How To Get Better Sleep

Sleep, how to get better sleep

Sleep affects everything you do and everything is affected positively by better sleep.” This quote is from sleep expert Dr. Kirk Parsley, who improved the sleep of some of the biggest badasses on the planet…Navy Seals. Good, sound, quality sleep literally improves everything: every marker on a blood panel, weight management, sport performance and recovery, productivity, and disease management.  

The list is long, yet the percentage of sleep deprived Americans continues to increase at an alarming rate. In fact, the U.S. Centers for Disease Control and Prevention reports more than 30% of Americans are sleep deprived (less than 7 hours of sleep per night, not allowing proper recovery).  

Sleep deprivation increases your risk to cancer, Alzheimer’s, depression, anxiety, obesity, stroke, chronic pain, diabetes, heart attacks, poor blood sugar control to inflammation to food cravings, poor recovery, and many other medical disorders.

Due to its ability to cause high blood pressure and heart disease, sleep disorders add $16 billion to national health-care costs. This number doesn’t include accidents, or lost productivity at work, which in America alone costs us $150 billion each year!

So, before we get into why sleep is so important, the different stages, and some tips on how to improve it, we need to discuss why sleep deprivation is so harmful.

We’ve been lucky to have so many great athletes walk through the doors of our physical therapy clinic in Green Bay. We believe, “If you have a body, you are an athlete,” and that movement is medicine. Most of the people that have walked through the doors were dealing with chronic pain, while others simply wanted to improve their performance with our continuity plan.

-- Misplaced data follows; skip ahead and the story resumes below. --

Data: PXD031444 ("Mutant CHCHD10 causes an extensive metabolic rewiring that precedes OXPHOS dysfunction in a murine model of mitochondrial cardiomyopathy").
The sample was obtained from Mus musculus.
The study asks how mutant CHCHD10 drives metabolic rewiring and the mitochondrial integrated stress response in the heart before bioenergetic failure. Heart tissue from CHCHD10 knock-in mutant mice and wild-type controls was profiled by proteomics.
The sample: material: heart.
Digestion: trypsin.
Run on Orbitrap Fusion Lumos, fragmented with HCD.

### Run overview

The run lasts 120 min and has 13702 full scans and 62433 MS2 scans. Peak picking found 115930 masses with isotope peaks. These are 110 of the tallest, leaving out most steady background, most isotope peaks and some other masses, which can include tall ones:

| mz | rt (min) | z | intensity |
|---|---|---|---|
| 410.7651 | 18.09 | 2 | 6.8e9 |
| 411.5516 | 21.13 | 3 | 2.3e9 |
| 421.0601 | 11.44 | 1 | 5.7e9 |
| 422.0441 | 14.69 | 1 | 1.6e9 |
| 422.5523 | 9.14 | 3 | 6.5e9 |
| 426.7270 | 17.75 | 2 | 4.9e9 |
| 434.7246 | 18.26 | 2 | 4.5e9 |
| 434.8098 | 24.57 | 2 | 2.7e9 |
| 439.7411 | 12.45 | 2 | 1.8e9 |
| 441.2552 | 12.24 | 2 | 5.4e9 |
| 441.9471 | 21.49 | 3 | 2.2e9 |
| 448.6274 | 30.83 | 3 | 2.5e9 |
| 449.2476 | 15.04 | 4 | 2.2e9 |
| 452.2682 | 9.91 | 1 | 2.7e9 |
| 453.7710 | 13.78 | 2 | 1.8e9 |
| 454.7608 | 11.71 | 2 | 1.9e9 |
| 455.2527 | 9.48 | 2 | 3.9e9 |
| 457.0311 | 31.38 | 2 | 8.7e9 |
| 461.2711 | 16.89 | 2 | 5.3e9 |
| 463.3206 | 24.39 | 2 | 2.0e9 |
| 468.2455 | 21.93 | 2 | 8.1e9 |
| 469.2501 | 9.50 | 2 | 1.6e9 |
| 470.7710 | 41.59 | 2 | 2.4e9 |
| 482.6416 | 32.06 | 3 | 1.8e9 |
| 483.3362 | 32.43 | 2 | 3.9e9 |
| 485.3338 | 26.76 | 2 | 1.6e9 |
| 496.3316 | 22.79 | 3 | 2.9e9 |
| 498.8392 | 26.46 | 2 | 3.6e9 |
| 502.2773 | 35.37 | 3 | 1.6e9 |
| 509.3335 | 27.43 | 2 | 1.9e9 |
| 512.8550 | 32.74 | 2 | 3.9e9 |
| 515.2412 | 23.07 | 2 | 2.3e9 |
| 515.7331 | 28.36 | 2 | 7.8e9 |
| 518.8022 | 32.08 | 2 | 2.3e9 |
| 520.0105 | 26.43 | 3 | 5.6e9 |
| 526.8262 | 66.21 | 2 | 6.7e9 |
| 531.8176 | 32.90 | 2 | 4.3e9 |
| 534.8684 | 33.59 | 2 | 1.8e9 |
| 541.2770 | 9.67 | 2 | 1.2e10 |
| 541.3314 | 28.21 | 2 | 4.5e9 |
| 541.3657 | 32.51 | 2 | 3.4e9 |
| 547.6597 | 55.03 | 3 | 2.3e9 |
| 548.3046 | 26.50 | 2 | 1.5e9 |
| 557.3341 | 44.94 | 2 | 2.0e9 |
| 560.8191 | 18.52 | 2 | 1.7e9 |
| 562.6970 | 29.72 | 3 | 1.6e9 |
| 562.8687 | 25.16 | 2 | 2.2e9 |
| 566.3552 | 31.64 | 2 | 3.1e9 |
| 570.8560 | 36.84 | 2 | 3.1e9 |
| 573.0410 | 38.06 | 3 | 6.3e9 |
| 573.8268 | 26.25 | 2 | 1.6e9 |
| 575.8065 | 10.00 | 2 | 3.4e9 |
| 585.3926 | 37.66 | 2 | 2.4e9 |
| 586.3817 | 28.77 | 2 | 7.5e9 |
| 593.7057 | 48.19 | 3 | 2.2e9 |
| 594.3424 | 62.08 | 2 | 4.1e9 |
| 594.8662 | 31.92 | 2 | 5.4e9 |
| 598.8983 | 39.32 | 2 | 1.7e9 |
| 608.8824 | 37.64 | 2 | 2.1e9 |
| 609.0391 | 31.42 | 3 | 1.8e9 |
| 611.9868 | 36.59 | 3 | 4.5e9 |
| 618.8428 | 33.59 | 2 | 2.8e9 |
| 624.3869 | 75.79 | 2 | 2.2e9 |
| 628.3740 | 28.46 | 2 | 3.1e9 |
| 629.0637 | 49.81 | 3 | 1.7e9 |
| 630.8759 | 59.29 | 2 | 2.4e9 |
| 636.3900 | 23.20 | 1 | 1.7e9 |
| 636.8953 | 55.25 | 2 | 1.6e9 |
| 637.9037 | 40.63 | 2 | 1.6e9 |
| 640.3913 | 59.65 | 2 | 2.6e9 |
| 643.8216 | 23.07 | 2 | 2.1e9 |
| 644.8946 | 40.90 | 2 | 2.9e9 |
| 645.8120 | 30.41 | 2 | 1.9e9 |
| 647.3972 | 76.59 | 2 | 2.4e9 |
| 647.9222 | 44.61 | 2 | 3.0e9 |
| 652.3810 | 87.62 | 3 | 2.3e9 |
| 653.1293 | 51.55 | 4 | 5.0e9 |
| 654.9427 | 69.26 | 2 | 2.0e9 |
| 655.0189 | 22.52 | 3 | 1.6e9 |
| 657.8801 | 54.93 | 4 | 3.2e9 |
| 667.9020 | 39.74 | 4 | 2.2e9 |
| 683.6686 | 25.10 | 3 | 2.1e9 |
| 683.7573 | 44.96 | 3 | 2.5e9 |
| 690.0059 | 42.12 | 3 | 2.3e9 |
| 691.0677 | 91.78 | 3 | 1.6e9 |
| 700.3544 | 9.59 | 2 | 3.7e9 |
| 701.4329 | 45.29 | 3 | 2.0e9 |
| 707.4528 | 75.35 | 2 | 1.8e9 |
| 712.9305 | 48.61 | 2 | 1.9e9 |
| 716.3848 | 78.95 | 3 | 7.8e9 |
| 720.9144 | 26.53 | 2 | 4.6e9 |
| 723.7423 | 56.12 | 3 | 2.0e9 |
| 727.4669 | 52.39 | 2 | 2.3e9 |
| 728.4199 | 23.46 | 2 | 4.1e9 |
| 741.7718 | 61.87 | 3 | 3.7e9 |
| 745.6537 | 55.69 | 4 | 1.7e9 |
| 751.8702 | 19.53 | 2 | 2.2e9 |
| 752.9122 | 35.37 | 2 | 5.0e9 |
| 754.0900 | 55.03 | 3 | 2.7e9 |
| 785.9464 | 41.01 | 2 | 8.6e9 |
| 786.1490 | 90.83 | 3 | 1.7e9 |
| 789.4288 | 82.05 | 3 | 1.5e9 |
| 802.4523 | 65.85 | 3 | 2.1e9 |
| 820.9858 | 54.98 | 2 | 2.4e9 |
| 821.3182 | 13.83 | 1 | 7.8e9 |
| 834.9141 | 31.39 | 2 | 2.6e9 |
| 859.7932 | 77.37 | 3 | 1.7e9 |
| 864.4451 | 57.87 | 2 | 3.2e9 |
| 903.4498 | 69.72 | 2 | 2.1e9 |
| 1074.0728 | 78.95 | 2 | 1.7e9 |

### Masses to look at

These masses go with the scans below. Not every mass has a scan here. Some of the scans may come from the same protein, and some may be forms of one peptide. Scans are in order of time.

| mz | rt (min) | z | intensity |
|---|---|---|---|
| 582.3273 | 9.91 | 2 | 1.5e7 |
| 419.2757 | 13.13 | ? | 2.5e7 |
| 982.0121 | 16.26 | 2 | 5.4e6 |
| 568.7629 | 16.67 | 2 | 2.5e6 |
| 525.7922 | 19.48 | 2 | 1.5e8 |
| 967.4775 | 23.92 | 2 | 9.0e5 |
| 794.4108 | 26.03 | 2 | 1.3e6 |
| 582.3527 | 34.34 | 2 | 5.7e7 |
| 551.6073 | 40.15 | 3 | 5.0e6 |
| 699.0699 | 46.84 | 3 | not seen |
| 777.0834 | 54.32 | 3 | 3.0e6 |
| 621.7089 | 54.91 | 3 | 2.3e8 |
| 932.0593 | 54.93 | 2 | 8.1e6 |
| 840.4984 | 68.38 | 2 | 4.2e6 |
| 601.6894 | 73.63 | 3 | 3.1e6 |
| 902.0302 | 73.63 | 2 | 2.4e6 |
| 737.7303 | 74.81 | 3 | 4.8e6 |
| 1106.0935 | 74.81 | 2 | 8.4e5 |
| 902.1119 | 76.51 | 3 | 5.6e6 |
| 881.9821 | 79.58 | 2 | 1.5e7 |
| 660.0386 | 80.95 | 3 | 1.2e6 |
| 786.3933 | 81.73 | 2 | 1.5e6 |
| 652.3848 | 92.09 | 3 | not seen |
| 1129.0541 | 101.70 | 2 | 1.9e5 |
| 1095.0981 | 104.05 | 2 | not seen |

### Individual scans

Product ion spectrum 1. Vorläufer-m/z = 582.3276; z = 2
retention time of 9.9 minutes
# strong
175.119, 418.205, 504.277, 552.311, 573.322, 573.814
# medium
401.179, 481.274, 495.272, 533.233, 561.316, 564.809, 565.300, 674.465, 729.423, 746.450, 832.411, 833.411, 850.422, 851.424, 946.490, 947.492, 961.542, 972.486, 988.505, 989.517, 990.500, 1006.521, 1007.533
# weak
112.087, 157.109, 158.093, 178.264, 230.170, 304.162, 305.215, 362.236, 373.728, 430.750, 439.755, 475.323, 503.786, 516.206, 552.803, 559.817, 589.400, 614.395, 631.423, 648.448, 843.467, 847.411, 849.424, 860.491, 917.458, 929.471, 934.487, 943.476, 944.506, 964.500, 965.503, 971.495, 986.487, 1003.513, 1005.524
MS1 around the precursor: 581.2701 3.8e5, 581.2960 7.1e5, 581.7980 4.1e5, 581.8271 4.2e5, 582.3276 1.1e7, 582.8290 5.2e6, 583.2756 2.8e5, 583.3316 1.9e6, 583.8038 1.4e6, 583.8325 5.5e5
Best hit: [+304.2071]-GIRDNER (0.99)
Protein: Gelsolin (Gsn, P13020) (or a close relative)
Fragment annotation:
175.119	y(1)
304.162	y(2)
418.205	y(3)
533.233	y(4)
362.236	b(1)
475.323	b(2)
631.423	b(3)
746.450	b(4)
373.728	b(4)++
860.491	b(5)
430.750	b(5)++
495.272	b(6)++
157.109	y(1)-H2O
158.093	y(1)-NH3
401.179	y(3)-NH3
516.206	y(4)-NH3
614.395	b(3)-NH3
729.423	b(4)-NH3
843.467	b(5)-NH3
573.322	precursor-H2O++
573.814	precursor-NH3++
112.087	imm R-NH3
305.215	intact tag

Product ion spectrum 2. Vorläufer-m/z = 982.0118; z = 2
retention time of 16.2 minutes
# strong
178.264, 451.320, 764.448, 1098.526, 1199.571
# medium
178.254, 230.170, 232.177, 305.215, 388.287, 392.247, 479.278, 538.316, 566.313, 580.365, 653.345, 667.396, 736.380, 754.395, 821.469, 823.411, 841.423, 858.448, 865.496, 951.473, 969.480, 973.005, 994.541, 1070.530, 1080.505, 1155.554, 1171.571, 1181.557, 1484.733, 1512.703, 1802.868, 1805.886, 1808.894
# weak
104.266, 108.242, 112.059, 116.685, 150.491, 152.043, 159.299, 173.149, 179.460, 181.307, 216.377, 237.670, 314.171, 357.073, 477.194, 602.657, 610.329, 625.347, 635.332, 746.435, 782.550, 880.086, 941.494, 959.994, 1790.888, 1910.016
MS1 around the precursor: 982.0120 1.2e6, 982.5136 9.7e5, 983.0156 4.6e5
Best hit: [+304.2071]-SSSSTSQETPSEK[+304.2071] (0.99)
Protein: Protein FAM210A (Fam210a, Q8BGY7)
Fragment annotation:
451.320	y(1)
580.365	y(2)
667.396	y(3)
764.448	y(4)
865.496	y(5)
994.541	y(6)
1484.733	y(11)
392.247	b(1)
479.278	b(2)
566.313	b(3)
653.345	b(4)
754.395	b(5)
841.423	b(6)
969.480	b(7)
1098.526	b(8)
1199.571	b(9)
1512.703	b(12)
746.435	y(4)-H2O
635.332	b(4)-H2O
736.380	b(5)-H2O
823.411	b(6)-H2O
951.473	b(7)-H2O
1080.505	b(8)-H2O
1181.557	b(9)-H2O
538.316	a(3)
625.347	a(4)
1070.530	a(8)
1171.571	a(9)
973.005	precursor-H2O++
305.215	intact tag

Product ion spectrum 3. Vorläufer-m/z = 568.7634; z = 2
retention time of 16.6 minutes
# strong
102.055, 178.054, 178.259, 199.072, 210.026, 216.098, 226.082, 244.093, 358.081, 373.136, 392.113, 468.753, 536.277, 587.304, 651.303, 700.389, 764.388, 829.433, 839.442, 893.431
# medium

Regardless, if we only looked at the physical body, we would be doing our clients that are trusting us with their health a huge disservice. That’s why we always incorporate four main pillars to their recovery.

When we’re asked what’s the best thing that can be done (outside of working with us to either get out of pain or increase performance) to aid in recovery, we know exactly what to discuss. These are topics we bring up with every single person that walks through our doors and they need to be understood and applied in order for you to fully recover. In this article, Part 1 of our 4 Part-Series, you’ll learn about the most important recovery tool.  

Why Sleep Deprivation Is So Harmful

1. Sleep deprivation doesn’t allow for proper repair and reorganization of your brain 

Whether you think you are or not, all day long your brain is taking in new skills, memories, conversations, people, and processes. This new information is unorganized and needs to be processed, not simply with the new pieces of the current waking day, but the connections they have to the days of your whole life. This new information needs to be organized and integrated with the earlier days of your life 

When this information cannot be organized, your mind has too much information, and you run out of room to store new memories. Once this occurs, everything run by your central nervous system is affected and your body starts to break down. This break down leads to: 

  1. Poor immune function